• Open "Weed Eaters," a franchised chain of drive-through salad bar restaurants.

    Yeah, in the great scheme of things I'm convinced that vegetarianism (and even we stuffy vegetarians!) can be as "cool" as we want. All it will take is a slight moral compromise, huge amounts of money, and the right public relations people.

    Maybe the first thing we should do is hire those two kids from the grocery store line as technical consultants.

Monday, January 18, 2010

Putting the “Carne” Back Into Reincarnation

Could there be a meat-eater in your future? Could it be you?

I just finished reading a book about an incredible young woman who, under hypnosis, can remember in intimate detail many of her 86 past lives. Wow! I can't even remember what happened yesterday.

The book, Many Lives, Many Masters, was written by the woman's psychiatrist Brian L. Weiss, and he thought it would be "comforting" for people to know that their soul lives on after death through reincarnation. According to the author (and his patient) we learn new lessons in each of our lives. In between, we hang out for a while in a murky spiritual world with a bunch of old dudes called "Masters," who spout off helpful platitudes of new-age wisdom. When we've finally learned enough, we move on to the next "level," wherever and whatever that may be.

Well I, for one, am not particularly "comforted" by this idea of reincarnation. The idea of suffering through 85 or so more lives sounds pretty darned tedious. (I've been awfully lucky in this life, and I figure the odds won't be so good in the future.) Dying that many times doesn't hold a lot of appeal to me either. (Like Woody Allen, I don't mind dying; I just don't want to be there when it happens.) And then there's that one awful, nagging question: Suppose I come back as a meat-eater?!

I know a number of people who strongly believe in reincarnation. A few of them have even told me that, because of my ethical veganism, I must already be at an advanced stage—nearly ready to move on to that coveted next "level."

These people obviously don't know me very well. In reality, I feel more like Albert Brooks' character in the terrific movie about reincarnation, Defending Your Life. Like him, I'm filled with neurotic fears and anxieties, and much more likely, I think, to be kicked out of the universe entirely than to be promoted to any higher plane. With my luck, I'm destined to spend my next 85 lives as a slaughterhouse worker, or the dorky kid with the bad acne behind the counter of the local hamburger joint. Doesn't that sound delightful!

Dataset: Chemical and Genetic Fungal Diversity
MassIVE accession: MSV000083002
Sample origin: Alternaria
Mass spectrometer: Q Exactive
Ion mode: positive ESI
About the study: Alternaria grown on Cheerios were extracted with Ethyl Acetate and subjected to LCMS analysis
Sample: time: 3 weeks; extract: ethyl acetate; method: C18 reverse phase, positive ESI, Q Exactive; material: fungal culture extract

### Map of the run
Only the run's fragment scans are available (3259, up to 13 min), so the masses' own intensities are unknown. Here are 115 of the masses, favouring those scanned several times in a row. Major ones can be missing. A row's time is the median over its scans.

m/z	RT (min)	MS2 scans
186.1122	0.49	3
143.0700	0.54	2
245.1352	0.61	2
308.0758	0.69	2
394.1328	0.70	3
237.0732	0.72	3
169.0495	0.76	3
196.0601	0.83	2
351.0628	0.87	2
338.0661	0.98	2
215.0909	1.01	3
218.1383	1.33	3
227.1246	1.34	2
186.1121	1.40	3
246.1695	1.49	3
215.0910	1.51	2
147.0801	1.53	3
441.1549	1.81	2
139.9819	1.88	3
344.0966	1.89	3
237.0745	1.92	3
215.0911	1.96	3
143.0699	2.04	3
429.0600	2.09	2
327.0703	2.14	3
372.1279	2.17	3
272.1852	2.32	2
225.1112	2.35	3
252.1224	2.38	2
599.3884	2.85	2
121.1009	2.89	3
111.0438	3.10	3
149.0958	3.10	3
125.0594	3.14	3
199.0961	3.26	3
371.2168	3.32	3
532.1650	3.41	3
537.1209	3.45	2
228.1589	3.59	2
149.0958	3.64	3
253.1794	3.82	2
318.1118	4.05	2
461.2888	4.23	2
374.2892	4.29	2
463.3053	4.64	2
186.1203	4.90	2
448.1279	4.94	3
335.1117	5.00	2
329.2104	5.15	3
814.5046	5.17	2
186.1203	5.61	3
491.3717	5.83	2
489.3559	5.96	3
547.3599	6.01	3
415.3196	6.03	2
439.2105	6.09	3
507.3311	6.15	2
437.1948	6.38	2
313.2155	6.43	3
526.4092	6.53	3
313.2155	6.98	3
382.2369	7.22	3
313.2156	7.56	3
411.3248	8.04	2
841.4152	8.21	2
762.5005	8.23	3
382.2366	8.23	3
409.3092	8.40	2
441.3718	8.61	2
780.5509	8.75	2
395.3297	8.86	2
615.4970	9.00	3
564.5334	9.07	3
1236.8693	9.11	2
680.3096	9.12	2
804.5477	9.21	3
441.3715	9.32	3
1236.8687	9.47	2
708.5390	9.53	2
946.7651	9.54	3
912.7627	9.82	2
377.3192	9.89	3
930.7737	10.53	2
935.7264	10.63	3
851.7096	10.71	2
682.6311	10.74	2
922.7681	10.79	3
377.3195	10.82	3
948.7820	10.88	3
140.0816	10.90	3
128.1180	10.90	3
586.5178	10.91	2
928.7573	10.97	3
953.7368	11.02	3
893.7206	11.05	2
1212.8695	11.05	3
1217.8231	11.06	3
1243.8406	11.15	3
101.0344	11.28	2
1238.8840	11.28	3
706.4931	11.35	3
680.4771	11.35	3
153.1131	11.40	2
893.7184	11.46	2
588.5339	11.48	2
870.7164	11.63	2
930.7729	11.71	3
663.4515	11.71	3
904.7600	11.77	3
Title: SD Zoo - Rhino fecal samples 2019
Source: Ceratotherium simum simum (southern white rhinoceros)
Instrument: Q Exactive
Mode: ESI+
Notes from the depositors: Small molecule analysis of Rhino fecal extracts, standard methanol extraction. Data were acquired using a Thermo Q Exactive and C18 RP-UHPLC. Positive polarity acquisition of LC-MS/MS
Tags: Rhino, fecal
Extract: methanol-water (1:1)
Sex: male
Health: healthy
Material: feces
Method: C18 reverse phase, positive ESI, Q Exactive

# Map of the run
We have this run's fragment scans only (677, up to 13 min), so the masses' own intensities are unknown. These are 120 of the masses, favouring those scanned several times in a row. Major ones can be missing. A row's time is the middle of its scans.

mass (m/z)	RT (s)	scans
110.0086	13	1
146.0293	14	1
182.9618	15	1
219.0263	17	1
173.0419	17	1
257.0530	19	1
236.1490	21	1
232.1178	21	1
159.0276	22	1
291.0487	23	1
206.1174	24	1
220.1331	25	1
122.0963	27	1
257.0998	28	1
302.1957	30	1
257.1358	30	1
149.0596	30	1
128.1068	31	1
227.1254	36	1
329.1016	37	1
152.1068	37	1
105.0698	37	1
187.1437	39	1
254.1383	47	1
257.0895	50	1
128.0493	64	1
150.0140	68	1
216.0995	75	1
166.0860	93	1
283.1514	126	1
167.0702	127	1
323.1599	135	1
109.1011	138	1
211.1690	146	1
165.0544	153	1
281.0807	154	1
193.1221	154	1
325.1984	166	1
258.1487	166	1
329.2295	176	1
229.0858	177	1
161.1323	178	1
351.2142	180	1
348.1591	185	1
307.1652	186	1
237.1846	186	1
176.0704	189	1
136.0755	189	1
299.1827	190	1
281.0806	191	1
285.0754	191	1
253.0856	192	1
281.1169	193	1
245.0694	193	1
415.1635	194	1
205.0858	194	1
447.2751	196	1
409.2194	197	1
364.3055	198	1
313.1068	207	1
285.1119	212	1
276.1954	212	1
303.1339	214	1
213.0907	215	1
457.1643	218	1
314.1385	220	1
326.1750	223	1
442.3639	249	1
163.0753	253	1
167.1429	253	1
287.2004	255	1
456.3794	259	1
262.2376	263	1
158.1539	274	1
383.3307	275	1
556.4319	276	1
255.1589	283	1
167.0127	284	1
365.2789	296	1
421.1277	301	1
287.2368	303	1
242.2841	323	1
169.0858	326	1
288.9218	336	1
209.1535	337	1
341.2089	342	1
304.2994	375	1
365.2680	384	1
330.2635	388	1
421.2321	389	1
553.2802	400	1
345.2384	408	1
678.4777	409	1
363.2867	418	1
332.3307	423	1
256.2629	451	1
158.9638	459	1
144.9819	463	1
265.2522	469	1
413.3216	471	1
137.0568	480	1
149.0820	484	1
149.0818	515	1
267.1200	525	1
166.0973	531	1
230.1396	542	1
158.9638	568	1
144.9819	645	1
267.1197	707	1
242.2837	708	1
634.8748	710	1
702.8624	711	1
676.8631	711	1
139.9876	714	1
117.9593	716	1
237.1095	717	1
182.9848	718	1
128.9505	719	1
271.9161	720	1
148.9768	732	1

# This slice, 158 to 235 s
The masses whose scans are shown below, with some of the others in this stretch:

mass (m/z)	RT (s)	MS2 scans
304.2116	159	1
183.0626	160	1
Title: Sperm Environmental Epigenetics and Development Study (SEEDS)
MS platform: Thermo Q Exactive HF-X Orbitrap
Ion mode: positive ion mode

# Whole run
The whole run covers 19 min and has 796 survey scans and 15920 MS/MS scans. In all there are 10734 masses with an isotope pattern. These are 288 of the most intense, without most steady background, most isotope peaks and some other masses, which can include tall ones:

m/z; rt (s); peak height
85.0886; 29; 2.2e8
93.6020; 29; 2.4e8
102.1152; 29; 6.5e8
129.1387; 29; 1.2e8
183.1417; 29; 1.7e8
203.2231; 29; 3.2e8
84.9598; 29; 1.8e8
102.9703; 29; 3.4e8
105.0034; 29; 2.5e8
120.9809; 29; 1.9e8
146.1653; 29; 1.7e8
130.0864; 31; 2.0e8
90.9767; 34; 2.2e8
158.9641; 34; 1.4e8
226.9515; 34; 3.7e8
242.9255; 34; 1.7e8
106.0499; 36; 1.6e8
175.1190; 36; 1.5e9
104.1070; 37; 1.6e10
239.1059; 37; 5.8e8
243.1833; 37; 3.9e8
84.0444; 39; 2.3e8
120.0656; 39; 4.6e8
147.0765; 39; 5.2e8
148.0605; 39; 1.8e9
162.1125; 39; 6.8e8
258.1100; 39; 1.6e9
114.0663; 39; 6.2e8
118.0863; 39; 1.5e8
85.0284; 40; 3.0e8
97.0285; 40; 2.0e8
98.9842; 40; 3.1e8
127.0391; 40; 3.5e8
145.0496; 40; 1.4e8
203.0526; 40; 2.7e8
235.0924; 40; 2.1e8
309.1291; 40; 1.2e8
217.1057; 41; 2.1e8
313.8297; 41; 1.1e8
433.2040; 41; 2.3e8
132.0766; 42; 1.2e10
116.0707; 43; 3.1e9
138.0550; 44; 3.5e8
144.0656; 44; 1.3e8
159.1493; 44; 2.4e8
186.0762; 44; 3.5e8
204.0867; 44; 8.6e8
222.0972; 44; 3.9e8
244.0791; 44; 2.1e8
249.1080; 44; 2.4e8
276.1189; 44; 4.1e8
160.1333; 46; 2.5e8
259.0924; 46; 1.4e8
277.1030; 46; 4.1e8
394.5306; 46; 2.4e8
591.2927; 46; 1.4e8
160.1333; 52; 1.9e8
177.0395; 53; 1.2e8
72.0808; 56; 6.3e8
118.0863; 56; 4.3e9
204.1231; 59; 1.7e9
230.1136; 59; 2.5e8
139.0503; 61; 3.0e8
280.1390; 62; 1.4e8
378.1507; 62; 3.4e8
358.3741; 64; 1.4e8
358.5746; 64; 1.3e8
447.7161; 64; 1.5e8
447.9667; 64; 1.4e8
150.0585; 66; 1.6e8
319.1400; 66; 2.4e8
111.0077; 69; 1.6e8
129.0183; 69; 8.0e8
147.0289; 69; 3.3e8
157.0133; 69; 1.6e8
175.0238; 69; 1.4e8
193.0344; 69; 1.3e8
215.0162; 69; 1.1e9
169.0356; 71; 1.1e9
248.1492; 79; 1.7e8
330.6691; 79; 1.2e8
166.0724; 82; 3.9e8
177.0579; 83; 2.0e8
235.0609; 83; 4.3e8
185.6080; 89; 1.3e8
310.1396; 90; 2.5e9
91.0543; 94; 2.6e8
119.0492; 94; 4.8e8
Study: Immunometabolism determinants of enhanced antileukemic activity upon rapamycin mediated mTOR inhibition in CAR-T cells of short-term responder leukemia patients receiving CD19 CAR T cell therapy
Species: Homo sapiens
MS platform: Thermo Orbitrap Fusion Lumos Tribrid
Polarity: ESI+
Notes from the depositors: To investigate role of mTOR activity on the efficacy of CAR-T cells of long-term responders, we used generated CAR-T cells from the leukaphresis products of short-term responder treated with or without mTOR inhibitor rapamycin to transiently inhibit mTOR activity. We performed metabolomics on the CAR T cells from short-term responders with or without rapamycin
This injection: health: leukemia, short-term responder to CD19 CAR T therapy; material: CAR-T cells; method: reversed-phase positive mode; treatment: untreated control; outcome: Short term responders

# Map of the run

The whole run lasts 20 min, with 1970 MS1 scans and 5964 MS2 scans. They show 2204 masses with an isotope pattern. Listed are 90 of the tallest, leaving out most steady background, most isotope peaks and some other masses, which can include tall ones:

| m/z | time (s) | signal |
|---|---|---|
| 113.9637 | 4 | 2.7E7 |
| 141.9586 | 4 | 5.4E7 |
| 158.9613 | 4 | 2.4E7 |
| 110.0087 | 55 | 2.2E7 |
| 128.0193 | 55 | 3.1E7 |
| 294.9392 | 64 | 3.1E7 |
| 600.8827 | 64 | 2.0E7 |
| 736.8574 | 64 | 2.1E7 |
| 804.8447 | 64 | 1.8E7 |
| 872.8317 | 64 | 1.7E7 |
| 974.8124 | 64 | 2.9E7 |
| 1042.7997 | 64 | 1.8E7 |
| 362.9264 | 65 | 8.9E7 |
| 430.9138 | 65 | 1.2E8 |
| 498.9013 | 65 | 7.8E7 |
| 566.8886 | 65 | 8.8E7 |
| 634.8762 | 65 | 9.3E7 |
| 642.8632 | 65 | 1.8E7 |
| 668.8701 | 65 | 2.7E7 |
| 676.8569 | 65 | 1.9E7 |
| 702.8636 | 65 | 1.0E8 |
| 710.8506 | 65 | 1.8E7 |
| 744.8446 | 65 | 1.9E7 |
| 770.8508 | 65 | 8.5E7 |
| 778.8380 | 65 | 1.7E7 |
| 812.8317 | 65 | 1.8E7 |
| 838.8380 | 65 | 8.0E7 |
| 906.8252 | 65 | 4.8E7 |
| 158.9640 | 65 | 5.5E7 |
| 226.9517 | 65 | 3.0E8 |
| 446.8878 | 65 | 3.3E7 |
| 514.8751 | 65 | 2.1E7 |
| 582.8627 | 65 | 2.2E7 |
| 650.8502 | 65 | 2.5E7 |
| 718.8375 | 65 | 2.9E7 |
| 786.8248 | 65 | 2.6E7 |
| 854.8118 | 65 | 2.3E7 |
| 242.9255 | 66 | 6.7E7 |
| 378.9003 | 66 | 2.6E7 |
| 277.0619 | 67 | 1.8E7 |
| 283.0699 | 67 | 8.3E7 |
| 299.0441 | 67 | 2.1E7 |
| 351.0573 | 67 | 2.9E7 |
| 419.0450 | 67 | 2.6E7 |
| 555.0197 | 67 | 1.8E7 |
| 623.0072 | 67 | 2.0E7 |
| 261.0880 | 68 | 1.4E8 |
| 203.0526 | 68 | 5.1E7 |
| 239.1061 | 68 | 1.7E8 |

Okay, I shouldn't make fun of anyone in the meat industry here, because maybe—just maybe—it wouldn't be so bad to be reincarnated as a meat-eater. Indeed, I've spoken with many ethical vegetarians who have said—not entirely in jest—that they wished they could be like everyone else and "not get" the connection between meat-eating and disease, suffering and environmental degradation. Maybe reincarnation is a way to do that. Maybe as we learn more from our past lives and from the "Masters," we'll lead our future lives blissfully chomping down corn-dogs without a concern in the world. And maybe, after a few lives of that, we'll then move on to the next "level," where we'll all be rewarded by being able to eat as much meat as we want without ever getting heart disease, or even fat.

I hope reincarnation doesn't really happen. After I die, I'd much rather go live on a cloud somewhere for eternity, playing golf with St. Peter and having someone serve me peeled grapes and single-malt Scotch. If reincarnation does happen, though, vegetarians should fare pretty well. I think there's a darned good chance that one of those things we have to learn before we can move forward is that eating by the Golden Rule will take us to a higher spiritual place. I hope we vegetarians have already learned that lesson in this lifetime.

If I'm reincarnated, I want to go to a world where we get our energy directly from the nearest star and our nutrients directly from the ground, without having to kill anything for "food." If that doesn't work, I want my next life to be way out in the future, when everyone has decided to adopt a vegan diet and they've finally stopped showing reruns of Friends. If I can't have either of those choices, I guess I'll have to give in to the forces of the universe. In that case, I want to be a dog living in some gorgeous mansion in Beverly Hills. I'll sleep most of the day, be lazy all the time, and scarf down scraps of ham and roast beef from the table. Yeah, I'll be a meat-eater, but that's okay. The "Masters" will be happy, and at least I won't know the difference.

Saturday, January 9, 2010

It’s an Odd World Out There